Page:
Month: February 2018

Beautifully Well

Colossians 4:6

“Let your conversation be always full of grace, seasoned with salt,
so that you may know how to answer everyone.”

A week ago today, I had the opportunity to attend the memorial service for a friend’s mom. It was a very nice service. And while I didn’t actually know my friend’s mom personally, by the end of the morning, I wished that I had. The preacher spoke of her hospitality and generosity, and so many other endearing traits. One thing he kept saying that stuck with me was that she lived her life “beautifully well.” She seemed to radiate God’s love and His character. Not unlike Jesus, people gravitated toward her. They saw Jesus in the things she did, and the things she said, and the way she loved. So when people saw Jesus in her, they turned toward Him.

I thought to myself how that would be a wonderful thing to have someone say upon my passing. I mean, sure, my hope is that I will hear Jesus say, “Well done, good and faithful servant…Come and share your master’s happiness!” But He might say that even if I show up in Glory by the skin of my teeth, because He knows well the dust that I’m made of. But when our fellow sojourners say things like that, there’s a certain comfort that comes.

So the question becomes, Would they? Would they say that I lived my life in Christ “beautifully well”? Would they say that about you? What would that even look like? There are an endless number of ways, I suppose. But it might look like a smile, a kind word, an extra dash of patience in the grocery store checkout line; it might look like a load of laundry, a load of dishes, or a load of diapers—tended to without complaining. It might look like opening your home to welcome someone in need, taking a meal to an elderly neighbor, or serving in your community. Remember that each person you come across represents a divine opportunity to share God’s love, through your words, actions, and attitudes. It’s like they say, you may be the only Jesus they ever see. So show Him, beautifully well.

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Fathoming Hope

Romans 5:2-5

“…And we boast in the hope of the glory of God. Not only so, but we also glory in our sufferings, because we know that suffering produces perseverance; perseverance, character; and character, hope. And hope does not put us to shame, because God’s love has been poured out into our hearts through the Holy Spirit, who has been given to us.”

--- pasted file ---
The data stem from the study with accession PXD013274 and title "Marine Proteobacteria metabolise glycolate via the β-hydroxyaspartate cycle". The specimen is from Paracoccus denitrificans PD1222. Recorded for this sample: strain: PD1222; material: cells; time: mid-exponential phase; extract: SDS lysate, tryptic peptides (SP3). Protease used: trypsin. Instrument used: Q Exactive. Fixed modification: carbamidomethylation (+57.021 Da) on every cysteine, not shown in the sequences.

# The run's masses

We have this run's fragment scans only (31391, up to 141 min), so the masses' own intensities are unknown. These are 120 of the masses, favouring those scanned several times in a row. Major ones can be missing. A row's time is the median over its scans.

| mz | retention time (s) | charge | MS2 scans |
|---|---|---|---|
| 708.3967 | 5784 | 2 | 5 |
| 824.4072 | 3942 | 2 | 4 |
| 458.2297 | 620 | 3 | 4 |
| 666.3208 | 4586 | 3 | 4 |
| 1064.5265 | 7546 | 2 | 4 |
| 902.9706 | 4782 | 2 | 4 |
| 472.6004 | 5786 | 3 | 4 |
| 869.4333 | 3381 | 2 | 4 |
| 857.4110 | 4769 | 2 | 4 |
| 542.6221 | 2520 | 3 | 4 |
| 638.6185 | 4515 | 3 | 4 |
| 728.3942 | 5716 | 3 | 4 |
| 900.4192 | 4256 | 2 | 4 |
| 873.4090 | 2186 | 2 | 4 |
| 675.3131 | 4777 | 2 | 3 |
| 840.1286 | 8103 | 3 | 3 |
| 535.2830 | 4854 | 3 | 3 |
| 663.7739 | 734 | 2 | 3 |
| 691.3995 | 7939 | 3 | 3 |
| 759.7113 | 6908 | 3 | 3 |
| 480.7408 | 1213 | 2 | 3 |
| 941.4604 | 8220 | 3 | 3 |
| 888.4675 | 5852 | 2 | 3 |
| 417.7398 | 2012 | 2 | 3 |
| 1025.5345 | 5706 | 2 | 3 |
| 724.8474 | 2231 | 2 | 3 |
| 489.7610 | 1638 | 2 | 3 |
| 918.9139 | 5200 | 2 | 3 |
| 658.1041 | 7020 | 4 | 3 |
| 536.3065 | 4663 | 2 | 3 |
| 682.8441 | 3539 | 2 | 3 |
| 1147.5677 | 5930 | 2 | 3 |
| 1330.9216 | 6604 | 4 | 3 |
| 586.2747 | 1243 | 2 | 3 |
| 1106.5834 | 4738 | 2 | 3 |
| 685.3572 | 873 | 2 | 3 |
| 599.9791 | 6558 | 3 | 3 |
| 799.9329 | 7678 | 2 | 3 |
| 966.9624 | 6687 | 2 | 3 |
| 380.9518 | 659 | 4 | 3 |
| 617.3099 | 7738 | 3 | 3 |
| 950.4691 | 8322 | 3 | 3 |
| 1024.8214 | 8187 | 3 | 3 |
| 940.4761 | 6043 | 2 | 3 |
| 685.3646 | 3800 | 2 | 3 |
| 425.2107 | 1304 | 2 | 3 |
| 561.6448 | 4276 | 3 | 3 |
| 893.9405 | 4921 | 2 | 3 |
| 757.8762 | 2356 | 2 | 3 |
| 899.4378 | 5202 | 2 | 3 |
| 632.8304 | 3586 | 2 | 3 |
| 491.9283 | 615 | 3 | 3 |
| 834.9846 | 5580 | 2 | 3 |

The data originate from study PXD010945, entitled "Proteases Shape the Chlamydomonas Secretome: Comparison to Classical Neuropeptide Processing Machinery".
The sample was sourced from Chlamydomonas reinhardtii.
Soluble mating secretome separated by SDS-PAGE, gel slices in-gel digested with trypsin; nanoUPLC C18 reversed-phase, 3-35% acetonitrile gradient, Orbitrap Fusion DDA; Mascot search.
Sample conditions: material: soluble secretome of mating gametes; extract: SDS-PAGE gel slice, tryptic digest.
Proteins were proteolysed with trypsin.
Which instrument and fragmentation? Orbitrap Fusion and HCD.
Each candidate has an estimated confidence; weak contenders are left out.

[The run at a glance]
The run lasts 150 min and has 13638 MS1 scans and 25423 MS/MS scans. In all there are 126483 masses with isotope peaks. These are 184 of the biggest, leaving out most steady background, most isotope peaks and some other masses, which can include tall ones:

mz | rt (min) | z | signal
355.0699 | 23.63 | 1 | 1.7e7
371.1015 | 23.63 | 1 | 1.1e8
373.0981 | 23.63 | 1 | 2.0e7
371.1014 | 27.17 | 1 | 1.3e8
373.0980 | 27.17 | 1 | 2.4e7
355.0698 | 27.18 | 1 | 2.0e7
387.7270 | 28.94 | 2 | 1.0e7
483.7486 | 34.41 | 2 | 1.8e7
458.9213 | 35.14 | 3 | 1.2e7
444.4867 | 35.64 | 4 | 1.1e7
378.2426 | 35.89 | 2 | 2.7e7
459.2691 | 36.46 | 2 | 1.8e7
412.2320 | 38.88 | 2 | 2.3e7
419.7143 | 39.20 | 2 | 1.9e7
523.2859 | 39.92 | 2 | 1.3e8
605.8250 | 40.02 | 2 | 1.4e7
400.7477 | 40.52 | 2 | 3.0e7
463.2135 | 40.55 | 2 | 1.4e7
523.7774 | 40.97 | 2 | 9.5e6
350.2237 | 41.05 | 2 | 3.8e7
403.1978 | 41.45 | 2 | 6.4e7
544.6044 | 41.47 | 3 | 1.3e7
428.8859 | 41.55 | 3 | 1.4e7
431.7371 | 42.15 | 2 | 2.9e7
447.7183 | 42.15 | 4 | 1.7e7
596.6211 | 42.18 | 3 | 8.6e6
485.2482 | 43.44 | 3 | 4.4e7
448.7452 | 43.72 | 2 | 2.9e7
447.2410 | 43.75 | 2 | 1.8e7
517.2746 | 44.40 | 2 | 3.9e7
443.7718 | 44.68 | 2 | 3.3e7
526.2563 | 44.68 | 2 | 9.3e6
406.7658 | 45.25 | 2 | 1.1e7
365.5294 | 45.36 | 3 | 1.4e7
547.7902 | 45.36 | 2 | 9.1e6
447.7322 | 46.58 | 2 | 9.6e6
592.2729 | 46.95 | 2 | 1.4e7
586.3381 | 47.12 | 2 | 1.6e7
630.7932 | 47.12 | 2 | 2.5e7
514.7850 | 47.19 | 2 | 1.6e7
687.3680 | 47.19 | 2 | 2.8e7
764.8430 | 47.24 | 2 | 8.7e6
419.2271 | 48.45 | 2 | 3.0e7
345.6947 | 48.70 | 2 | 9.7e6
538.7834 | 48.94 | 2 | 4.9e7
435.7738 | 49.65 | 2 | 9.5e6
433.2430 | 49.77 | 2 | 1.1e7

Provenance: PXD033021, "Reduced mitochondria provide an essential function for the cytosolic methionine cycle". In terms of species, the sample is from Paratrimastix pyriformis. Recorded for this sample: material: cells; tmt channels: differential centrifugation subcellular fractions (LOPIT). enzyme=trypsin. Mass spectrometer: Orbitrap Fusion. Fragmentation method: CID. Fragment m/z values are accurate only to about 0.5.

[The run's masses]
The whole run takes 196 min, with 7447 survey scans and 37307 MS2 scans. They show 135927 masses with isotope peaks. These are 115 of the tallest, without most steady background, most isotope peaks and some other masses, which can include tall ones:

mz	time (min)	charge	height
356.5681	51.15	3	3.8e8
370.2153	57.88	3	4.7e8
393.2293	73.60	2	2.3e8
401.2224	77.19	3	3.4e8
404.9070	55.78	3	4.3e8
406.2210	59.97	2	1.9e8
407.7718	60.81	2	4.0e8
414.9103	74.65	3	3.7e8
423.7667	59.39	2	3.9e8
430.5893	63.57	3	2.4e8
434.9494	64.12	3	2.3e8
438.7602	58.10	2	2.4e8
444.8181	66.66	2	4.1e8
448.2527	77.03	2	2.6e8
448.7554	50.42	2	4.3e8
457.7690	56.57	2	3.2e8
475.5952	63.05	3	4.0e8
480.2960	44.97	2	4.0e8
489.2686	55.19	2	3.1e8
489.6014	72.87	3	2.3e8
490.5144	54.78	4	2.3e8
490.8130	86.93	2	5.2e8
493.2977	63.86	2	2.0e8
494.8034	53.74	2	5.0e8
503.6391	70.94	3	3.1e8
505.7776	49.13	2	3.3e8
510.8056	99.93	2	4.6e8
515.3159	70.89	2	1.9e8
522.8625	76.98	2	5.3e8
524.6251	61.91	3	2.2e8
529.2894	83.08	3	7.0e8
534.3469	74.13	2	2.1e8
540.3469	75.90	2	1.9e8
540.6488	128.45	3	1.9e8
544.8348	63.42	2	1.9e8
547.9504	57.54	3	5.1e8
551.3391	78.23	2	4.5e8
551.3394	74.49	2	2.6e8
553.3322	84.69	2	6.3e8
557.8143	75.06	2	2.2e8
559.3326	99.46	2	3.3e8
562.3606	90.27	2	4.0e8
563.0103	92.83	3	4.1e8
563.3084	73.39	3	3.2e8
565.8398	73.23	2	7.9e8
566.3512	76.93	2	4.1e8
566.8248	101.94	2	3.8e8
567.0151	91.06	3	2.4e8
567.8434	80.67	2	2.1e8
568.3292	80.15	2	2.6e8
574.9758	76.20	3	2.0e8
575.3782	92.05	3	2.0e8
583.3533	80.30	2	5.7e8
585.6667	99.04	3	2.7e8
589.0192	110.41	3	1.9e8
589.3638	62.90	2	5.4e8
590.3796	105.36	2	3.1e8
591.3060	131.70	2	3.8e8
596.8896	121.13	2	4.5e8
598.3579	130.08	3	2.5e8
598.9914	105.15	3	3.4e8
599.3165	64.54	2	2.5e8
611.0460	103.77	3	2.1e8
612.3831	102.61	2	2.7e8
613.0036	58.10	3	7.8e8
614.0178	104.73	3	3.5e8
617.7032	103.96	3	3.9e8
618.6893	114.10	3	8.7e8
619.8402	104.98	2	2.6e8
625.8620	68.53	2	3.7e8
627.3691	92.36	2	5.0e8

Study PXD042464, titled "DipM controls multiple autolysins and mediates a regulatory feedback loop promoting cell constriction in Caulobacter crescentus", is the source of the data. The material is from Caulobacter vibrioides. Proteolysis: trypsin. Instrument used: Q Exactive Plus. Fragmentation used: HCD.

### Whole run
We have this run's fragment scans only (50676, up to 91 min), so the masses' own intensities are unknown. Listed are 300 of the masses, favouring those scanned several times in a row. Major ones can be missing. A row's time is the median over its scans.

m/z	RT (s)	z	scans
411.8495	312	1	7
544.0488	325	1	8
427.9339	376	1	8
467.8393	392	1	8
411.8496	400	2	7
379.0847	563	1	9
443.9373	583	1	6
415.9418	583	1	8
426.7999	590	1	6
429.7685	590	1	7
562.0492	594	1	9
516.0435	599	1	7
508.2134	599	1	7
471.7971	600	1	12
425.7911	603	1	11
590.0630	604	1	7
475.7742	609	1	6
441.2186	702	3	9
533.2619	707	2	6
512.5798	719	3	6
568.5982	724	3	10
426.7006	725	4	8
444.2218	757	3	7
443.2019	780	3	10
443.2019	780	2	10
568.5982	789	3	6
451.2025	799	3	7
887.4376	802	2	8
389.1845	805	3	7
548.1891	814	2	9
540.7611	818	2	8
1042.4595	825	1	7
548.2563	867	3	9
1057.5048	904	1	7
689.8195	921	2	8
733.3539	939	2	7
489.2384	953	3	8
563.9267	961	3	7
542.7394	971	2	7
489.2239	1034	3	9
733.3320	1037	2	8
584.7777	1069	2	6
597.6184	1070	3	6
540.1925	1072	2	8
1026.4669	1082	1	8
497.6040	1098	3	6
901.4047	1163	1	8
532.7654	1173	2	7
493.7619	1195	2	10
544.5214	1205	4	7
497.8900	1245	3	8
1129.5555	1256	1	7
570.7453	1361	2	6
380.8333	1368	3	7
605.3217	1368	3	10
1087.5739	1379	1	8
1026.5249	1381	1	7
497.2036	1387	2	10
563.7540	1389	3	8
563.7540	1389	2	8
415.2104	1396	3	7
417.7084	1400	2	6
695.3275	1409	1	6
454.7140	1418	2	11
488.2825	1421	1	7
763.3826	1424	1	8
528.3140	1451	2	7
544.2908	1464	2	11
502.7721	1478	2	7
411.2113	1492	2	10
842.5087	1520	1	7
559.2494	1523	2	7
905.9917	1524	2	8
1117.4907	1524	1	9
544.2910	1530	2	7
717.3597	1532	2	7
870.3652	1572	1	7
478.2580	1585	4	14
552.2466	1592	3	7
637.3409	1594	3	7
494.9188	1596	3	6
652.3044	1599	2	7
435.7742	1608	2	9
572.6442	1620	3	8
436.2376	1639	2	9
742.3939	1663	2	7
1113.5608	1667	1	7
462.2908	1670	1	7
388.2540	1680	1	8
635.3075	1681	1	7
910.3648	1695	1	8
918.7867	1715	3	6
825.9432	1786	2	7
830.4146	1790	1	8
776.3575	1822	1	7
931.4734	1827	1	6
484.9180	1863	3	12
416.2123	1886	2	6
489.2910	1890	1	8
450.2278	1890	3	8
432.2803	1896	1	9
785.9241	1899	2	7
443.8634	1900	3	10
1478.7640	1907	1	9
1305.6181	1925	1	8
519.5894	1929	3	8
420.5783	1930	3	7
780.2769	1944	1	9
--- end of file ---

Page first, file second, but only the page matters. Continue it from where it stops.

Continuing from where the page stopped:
Today, I encountered a woman whose story painted for me a picture of hopelessness. She was desperate and alone, discontent with just about every aspect of her life, and seemingly helpless to do anything about it. Beyond that, she was haunted by her past experiences and memories. She had become so accustomed to loss and disappointment that she couldn’t imagine any other way.

I myself am no stranger to despair, having struggled with depression for many years. But there was something different about this woman. That something was God. No matter how hopeless I might have felt in any given moment, or even for entire seasons, I never lost sight of God. I knew He loved me. I knew He had a plan for me, and one that would give me hope and a future. I knew that He would work everything I felt and was going through together for good and for His glory. Granted, the hope I had was at times about as big as those mustard seeds of faith Jesus talked about in Matthew 17:20. But as it turns out, hope works kind of like faith—it grows.

But for hope to grow, it has to exist. And then it has to survive some harsh conditions. This woman may have had hope at one time, but hope that was crushed by one too many harsh realities and rude awakenings. Or she may have never had any to begin with. One thing was and is clear to me. She needs the hope of salvation, the hope of redemption, the hope of restoration—in short, she needs Jesus. From the outside looking in, she seems so far from Him. But look at what Luke 15:20 says about the story of the prodigal son:

While he was still a long way off, his father saw him and was filled with compassion for him; he ran to his son, threw his arms around him and kissed him.”

God will run to this woman, too. She needs only to start out in His direction.

Sovereign Lord,

I don’t even know the name of the woman I’m praying for—but you know.
You know her name, her story, her sorrow, her past, and her future.
And you know the plans you have for her, plans to prosper and not to harm her,
plans to give her hope and a future.
The impossible is possible with you, so a mustard seed of hope is something you can do.
I believe you for this hope, and I pray it in the matchless name of Jesus. Amen!

Lenten Blossoms